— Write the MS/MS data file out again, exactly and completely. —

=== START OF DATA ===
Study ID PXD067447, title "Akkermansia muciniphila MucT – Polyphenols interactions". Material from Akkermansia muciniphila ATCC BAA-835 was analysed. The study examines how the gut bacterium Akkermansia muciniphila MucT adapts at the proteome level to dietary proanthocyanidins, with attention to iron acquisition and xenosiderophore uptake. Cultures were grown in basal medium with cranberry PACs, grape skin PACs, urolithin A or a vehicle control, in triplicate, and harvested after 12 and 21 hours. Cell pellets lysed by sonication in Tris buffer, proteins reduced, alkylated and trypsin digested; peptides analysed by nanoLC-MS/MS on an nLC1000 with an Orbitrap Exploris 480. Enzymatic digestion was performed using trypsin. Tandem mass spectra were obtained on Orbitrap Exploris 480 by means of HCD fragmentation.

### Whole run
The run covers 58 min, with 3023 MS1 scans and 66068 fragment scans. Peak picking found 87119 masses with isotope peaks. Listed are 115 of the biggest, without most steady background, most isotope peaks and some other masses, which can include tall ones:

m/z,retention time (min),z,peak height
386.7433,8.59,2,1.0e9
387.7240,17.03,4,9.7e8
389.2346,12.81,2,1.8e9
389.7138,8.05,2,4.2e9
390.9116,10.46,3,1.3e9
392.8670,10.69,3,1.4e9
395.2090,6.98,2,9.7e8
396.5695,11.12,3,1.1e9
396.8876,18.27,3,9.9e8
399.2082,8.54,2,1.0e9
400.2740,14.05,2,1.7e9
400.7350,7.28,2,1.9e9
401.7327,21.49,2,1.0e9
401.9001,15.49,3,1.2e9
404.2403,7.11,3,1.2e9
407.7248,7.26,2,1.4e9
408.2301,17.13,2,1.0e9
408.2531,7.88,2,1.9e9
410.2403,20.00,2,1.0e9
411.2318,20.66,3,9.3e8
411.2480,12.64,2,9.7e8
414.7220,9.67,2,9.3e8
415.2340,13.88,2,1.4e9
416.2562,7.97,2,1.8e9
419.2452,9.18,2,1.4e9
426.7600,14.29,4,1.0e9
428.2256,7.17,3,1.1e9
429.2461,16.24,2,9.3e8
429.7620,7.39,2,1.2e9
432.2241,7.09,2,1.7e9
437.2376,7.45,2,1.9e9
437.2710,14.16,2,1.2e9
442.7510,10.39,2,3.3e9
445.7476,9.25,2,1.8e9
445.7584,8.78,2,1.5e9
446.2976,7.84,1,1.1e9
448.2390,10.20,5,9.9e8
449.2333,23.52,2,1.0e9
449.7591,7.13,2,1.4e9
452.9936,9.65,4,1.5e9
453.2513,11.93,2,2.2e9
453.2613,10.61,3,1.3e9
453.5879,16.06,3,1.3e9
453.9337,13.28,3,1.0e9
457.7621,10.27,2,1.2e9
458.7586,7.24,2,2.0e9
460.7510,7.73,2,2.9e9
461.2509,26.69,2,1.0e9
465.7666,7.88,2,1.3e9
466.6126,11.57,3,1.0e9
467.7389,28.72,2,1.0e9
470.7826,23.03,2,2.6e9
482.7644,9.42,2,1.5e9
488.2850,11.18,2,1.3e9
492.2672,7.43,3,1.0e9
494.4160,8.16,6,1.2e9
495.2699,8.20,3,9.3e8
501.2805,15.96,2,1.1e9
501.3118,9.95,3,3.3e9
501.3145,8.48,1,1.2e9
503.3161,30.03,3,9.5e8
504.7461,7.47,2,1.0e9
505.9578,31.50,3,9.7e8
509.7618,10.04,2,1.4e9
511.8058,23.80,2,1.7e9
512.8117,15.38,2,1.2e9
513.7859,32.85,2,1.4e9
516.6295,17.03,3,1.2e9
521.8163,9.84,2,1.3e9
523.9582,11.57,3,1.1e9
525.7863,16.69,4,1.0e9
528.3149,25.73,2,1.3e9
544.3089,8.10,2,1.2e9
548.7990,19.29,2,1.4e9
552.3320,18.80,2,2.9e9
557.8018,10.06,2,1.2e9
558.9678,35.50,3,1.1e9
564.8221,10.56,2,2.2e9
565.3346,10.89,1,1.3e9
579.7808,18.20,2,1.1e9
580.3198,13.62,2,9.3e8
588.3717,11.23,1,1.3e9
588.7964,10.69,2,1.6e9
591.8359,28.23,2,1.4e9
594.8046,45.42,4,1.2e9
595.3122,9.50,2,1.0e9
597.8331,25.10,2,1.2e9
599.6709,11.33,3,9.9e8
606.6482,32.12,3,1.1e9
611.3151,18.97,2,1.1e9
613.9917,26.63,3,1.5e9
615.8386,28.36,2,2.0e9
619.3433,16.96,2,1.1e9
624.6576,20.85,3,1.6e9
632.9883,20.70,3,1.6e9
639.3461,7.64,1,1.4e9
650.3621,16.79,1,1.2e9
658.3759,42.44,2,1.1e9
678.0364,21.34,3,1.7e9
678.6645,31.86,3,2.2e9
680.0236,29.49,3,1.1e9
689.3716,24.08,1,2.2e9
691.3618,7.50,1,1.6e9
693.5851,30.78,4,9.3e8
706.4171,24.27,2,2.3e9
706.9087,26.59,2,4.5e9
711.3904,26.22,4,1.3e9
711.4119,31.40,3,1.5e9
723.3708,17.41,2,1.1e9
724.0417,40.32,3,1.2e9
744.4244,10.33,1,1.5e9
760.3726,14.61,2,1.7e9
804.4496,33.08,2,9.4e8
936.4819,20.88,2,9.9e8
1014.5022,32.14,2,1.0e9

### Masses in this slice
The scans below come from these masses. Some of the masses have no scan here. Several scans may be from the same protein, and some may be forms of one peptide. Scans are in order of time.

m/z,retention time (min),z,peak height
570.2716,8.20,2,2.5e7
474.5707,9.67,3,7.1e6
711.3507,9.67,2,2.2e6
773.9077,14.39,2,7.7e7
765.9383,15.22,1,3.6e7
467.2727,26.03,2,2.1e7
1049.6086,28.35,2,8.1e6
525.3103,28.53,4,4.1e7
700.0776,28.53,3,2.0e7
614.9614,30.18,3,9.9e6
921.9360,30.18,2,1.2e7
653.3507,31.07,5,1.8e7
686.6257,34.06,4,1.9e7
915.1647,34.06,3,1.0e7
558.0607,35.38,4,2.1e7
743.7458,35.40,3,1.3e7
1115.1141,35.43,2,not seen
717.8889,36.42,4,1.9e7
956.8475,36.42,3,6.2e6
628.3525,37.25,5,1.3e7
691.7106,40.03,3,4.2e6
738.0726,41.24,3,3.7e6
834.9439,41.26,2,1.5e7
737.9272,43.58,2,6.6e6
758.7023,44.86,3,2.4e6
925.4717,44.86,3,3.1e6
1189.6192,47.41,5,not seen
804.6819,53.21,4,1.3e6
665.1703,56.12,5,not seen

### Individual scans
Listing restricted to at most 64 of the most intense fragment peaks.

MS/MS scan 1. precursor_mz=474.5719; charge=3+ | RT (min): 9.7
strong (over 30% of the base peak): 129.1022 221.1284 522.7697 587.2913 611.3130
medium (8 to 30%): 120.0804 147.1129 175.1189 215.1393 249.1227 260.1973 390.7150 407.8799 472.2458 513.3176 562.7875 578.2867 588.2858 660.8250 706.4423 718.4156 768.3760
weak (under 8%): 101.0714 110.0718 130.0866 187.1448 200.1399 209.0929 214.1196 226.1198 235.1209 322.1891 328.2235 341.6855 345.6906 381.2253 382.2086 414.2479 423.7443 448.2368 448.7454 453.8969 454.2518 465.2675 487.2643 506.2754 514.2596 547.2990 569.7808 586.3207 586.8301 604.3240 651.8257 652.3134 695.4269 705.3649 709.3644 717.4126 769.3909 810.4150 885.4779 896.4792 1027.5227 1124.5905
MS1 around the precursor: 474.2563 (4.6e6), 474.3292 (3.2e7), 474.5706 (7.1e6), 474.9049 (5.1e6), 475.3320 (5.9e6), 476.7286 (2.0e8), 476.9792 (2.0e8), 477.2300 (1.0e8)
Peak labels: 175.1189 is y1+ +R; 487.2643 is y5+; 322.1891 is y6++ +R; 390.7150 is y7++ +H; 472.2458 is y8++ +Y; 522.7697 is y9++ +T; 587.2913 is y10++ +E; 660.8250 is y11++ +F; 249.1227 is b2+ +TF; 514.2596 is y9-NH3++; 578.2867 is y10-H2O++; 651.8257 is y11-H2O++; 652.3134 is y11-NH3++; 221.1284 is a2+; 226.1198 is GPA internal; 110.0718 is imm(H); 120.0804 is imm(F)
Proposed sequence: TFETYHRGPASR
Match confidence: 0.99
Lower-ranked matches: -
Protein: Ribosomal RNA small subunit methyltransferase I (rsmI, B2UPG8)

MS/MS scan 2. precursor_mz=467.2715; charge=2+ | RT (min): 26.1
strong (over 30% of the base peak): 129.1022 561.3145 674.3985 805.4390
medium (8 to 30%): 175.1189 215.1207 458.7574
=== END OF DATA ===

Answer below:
Study ID PXD067447, title "Akkermansia muciniphila MucT – Polyphenols interactions". Material from Akkermansia muciniphila ATCC BAA-835 was analysed. The study examines how the gut bacterium Akkermansia muciniphila MucT adapts at the proteome level to dietary proanthocyanidins, with attention to iron acquisition and xenosiderophore uptake. Cultures were grown in basal medium with cranberry PACs, grape skin PACs, urolithin A or a vehicle control, in triplicate, and harvested after 12 and 21 hours. Cell pellets lysed by sonication in Tris buffer, proteins reduced, alkylated and trypsin digested; peptides analysed by nanoLC-MS/MS on an nLC1000 with an Orbitrap Exploris 480. Enzymatic digestion was performed using trypsin. Tandem mass spectra were obtained on Orbitrap Exploris 480 by means of HCD fragmentation.

### Whole run
The run covers 58 min, with 3023 MS1 scans and 66068 fragment scans. Peak picking found 87119 masses with isotope peaks. Listed are 115 of the biggest, without most steady background, most isotope peaks and some other masses, which can include tall ones:

m/z,retention time (min),z,peak height
386.7433,8.59,2,1.0e9
387.7240,17.03,4,9.7e8
389.2346,12.81,2,1.8e9
389.7138,8.05,2,4.2e9
390.9116,10.46,3,1.3e9
392.8670,10.69,3,1.4e9
395.2090,6.98,2,9.7e8
396.5695,11.12,3,1.1e9
396.8876,18.27,3,9.9e8
399.2082,8.54,2,1.0e9
400.2740,14.05,2,1.7e9
400.7350,7.28,2,1.9e9
401.7327,21.49,2,1.0e9
401.9001,15.49,3,1.2e9
404.2403,7.11,3,1.2e9
407.7248,7.26,2,1.4e9
408.2301,17.13,2,1.0e9
408.2531,7.88,2,1.9e9
410.2403,20.00,2,1.0e9
411.2318,20.66,3,9.3e8
411.2480,12.64,2,9.7e8
414.7220,9.67,2,9.3e8
415.2340,13.88,2,1.4e9
416.2562,7.97,2,1.8e9
419.2452,9.18,2,1.4e9
426.7600,14.29,4,1.0e9
428.2256,7.17,3,1.1e9
429.2461,16.24,2,9.3e8
429.7620,7.39,2,1.2e9
432.2241,7.09,2,1.7e9
437.2376,7.45,2,1.9e9
437.2710,14.16,2,1.2e9
442.7510,10.39,2,3.3e9
445.7476,9.25,2,1.8e9
445.7584,8.78,2,1.5e9
446.2976,7.84,1,1.1e9
448.2390,10.20,5,9.9e8
449.2333,23.52,2,1.0e9
449.7591,7.13,2,1.4e9
452.9936,9.65,4,1.5e9
453.2513,11.93,2,2.2e9
453.2613,10.61,3,1.3e9
453.5879,16.06,3,1.3e9
453.9337,13.28,3,1.0e9
457.7621,10.27,2,1.2e9
458.7586,7.24,2,2.0e9
460.7510,7.73,2,2.9e9
461.2509,26.69,2,1.0e9
465.7666,7.88,2,1.3e9
466.6126,11.57,3,1.0e9
467.7389,28.72,2,1.0e9
470.7826,23.03,2,2.6e9
482.7644,9.42,2,1.5e9
488.2850,11.18,2,1.3e9
492.2672,7.43,3,1.0e9
494.4160,8.16,6,1.2e9
495.2699,8.20,3,9.3e8
501.2805,15.96,2,1.1e9
501.3118,9.95,3,3.3e9
501.3145,8.48,1,1.2e9
503.3161,30.03,3,9.5e8
504.7461,7.47,2,1.0e9
505.9578,31.50,3,9.7e8
509.7618,10.04,2,1.4e9
511.8058,23.80,2,1.7e9
512.8117,15.38,2,1.2e9
513.7859,32.85,2,1.4e9
516.6295,17.03,3,1.2e9
521.8163,9.84,2,1.3e9
523.9582,11.57,3,1.1e9
525.7863,16.69,4,1.0e9
528.3149,25.73,2,1.3e9
544.3089,8.10,2,1.2e9
548.7990,19.29,2,1.4e9
552.3320,18.80,2,2.9e9
557.8018,10.06,2,1.2e9
558.9678,35.50,3,1.1e9
564.8221,10.56,2,2.2e9
565.3346,10.89,1,1.3e9
579.7808,18.20,2,1.1e9
580.3198,13.62,2,9.3e8
588.3717,11.23,1,1.3e9
588.7964,10.69,2,1.6e9
591.8359,28.23,2,1.4e9
594.8046,45.42,4,1.2e9
595.3122,9.50,2,1.0e9
597.8331,25.10,2,1.2e9
599.6709,11.33,3,9.9e8
606.6482,32.12,3,1.1e9
611.3151,18.97,2,1.1e9
613.9917,26.63,3,1.5e9
615.8386,28.36,2,2.0e9
619.3433,16.96,2,1.1e9
624.6576,20.85,3,1.6e9
632.9883,20.70,3,1.6e9
639.3461,7.64,1,1.4e9
650.3621,16.79,1,1.2e9
658.3759,42.44,2,1.1e9
678.0364,21.34,3,1.7e9
678.6645,31.86,3,2.2e9
680.0236,29.49,3,1.1e9
689.3716,24.08,1,2.2e9
691.3618,7.50,1,1.6e9
693.5851,30.78,4,9.3e8
706.4171,24.27,2,2.3e9
706.9087,26.59,2,4.5e9
711.3904,26.22,4,1.3e9
711.4119,31.40,3,1.5e9
723.3708,17.41,2,1.1e9
724.0417,40.32,3,1.2e9
744.4244,10.33,1,1.5e9
760.3726,14.61,2,1.7e9
804.4496,33.08,2,9.4e8
936.4819,20.88,2,9.9e8
1014.5022,32.14,2,1.0e9

### Masses in this slice
The scans below come from these masses. Some of the masses have no scan here. Several scans may be from the same protein, and some may be forms of one peptide. Scans are in order of time.

m/z,retention time (min),z,peak height
570.2716,8.20,2,2.5e7
474.5707,9.67,3,7.1e6
711.3507,9.67,2,2.2e6
773.9077,14.39,2,7.7e7
765.9383,15.22,1,3.6e7
467.2727,26.03,2,2.1e7
1049.6086,28.35,2,8.1e6
525.3103,28.53,4,4.1e7
700.0776,28.53,3,2.0e7
614.9614,30.18,3,9.9e6
921.9360,30.18,2,1.2e7
653.3507,31.07,5,1.8e7
686.6257,34.06,4,1.9e7
915.1647,34.06,3,1.0e7
558.0607,35.38,4,2.1e7
743.7458,35.40,3,1.3e7
1115.1141,35.43,2,not seen
717.8889,36.42,4,1.9e7
956.8475,36.42,3,6.2e6
628.3525,37.25,5,1.3e7
691.7106,40.03,3,4.2e6
738.0726,41.24,3,3.7e6
834.9439,41.26,2,1.5e7
737.9272,43.58,2,6.6e6
758.7023,44.86,3,2.4e6
925.4717,44.86,3,3.1e6
1189.6192,47.41,5,not seen
804.6819,53.21,4,1.3e6
665.1703,56.12,5,not seen

### Individual scans
Listing restricted to at most 64 of the most intense fragment peaks.

MS/MS scan 1. precursor_mz=474.5719; charge=3+ | RT (min): 9.7
strong (over 30% of the base peak): 129.1022 221.1284 522.7697 587.2913 611.3130
medium (8 to 30%): 120.0804 147.1129 175.1189 215.1393 249.1227 260.1973 390.7150 407.8799 472.2458 513.3176 562.7875 578.2867 588.2858 660.8250 706.4423 718.4156 768.3760
weak (under 8%): 101.0714 110.0718 130.0866 187.1448 200.1399 209.0929 214.1196 226.1198 235.1209 322.1891 328.2235 341.6855 345.6906 381.2253 382.2086 414.2479 423.7443 448.2368 448.7454 453.8969 454.2518 465.2675 487.2643 506.2754 514.2596 547.2990 569.7808 586.3207 586.8301 604.3240 651.8257 652.3134 695.4269 705.3649 709.3644 717.4126 769.3909 810.4150 885.4779 896.4792 1027.5227 1124.5905
MS1 around the precursor: 474.2563 (4.6e6), 474.3292 (3.2e7), 474.5706 (7.1e6), 474.9049 (5.1e6), 475.3320 (5.9e6), 476.7286 (2.0e8), 476.9792 (2.0e8), 477.2300 (1.0e8)
Peak labels: 175.1189 is y1+ +R; 487.2643 is y5+; 322.1891 is y6++ +R; 390.7150 is y7++ +H; 472.2458 is y8++ +Y; 522.7697 is y9++ +T; 587.2913 is y10++ +E; 660.8250 is y11++ +F; 249.1227 is b2+ +TF; 514.2596 is y9-NH3++; 578.2867 is y10-H2O++; 651.8257 is y11-H2O++; 652.3134 is y11-NH3++; 221.1284 is a2+; 226.1198 is GPA internal; 110.0718 is imm(H); 120.0804 is imm(F)
Proposed sequence: TFETYHRGPASR
Match confidence: 0.99
Lower-ranked matches: -
Protein: Ribosomal RNA small subunit methyltransferase I (rsmI, B2UPG8)

MS/MS scan 2. precursor_mz=467.2715; charge=2+ | RT (min): 26.1
strong (over 30% of the base peak): 129.1022 561.3145 674.3985 805.4390
medium (8 to 30%): 175.1189 215.1207 458.7574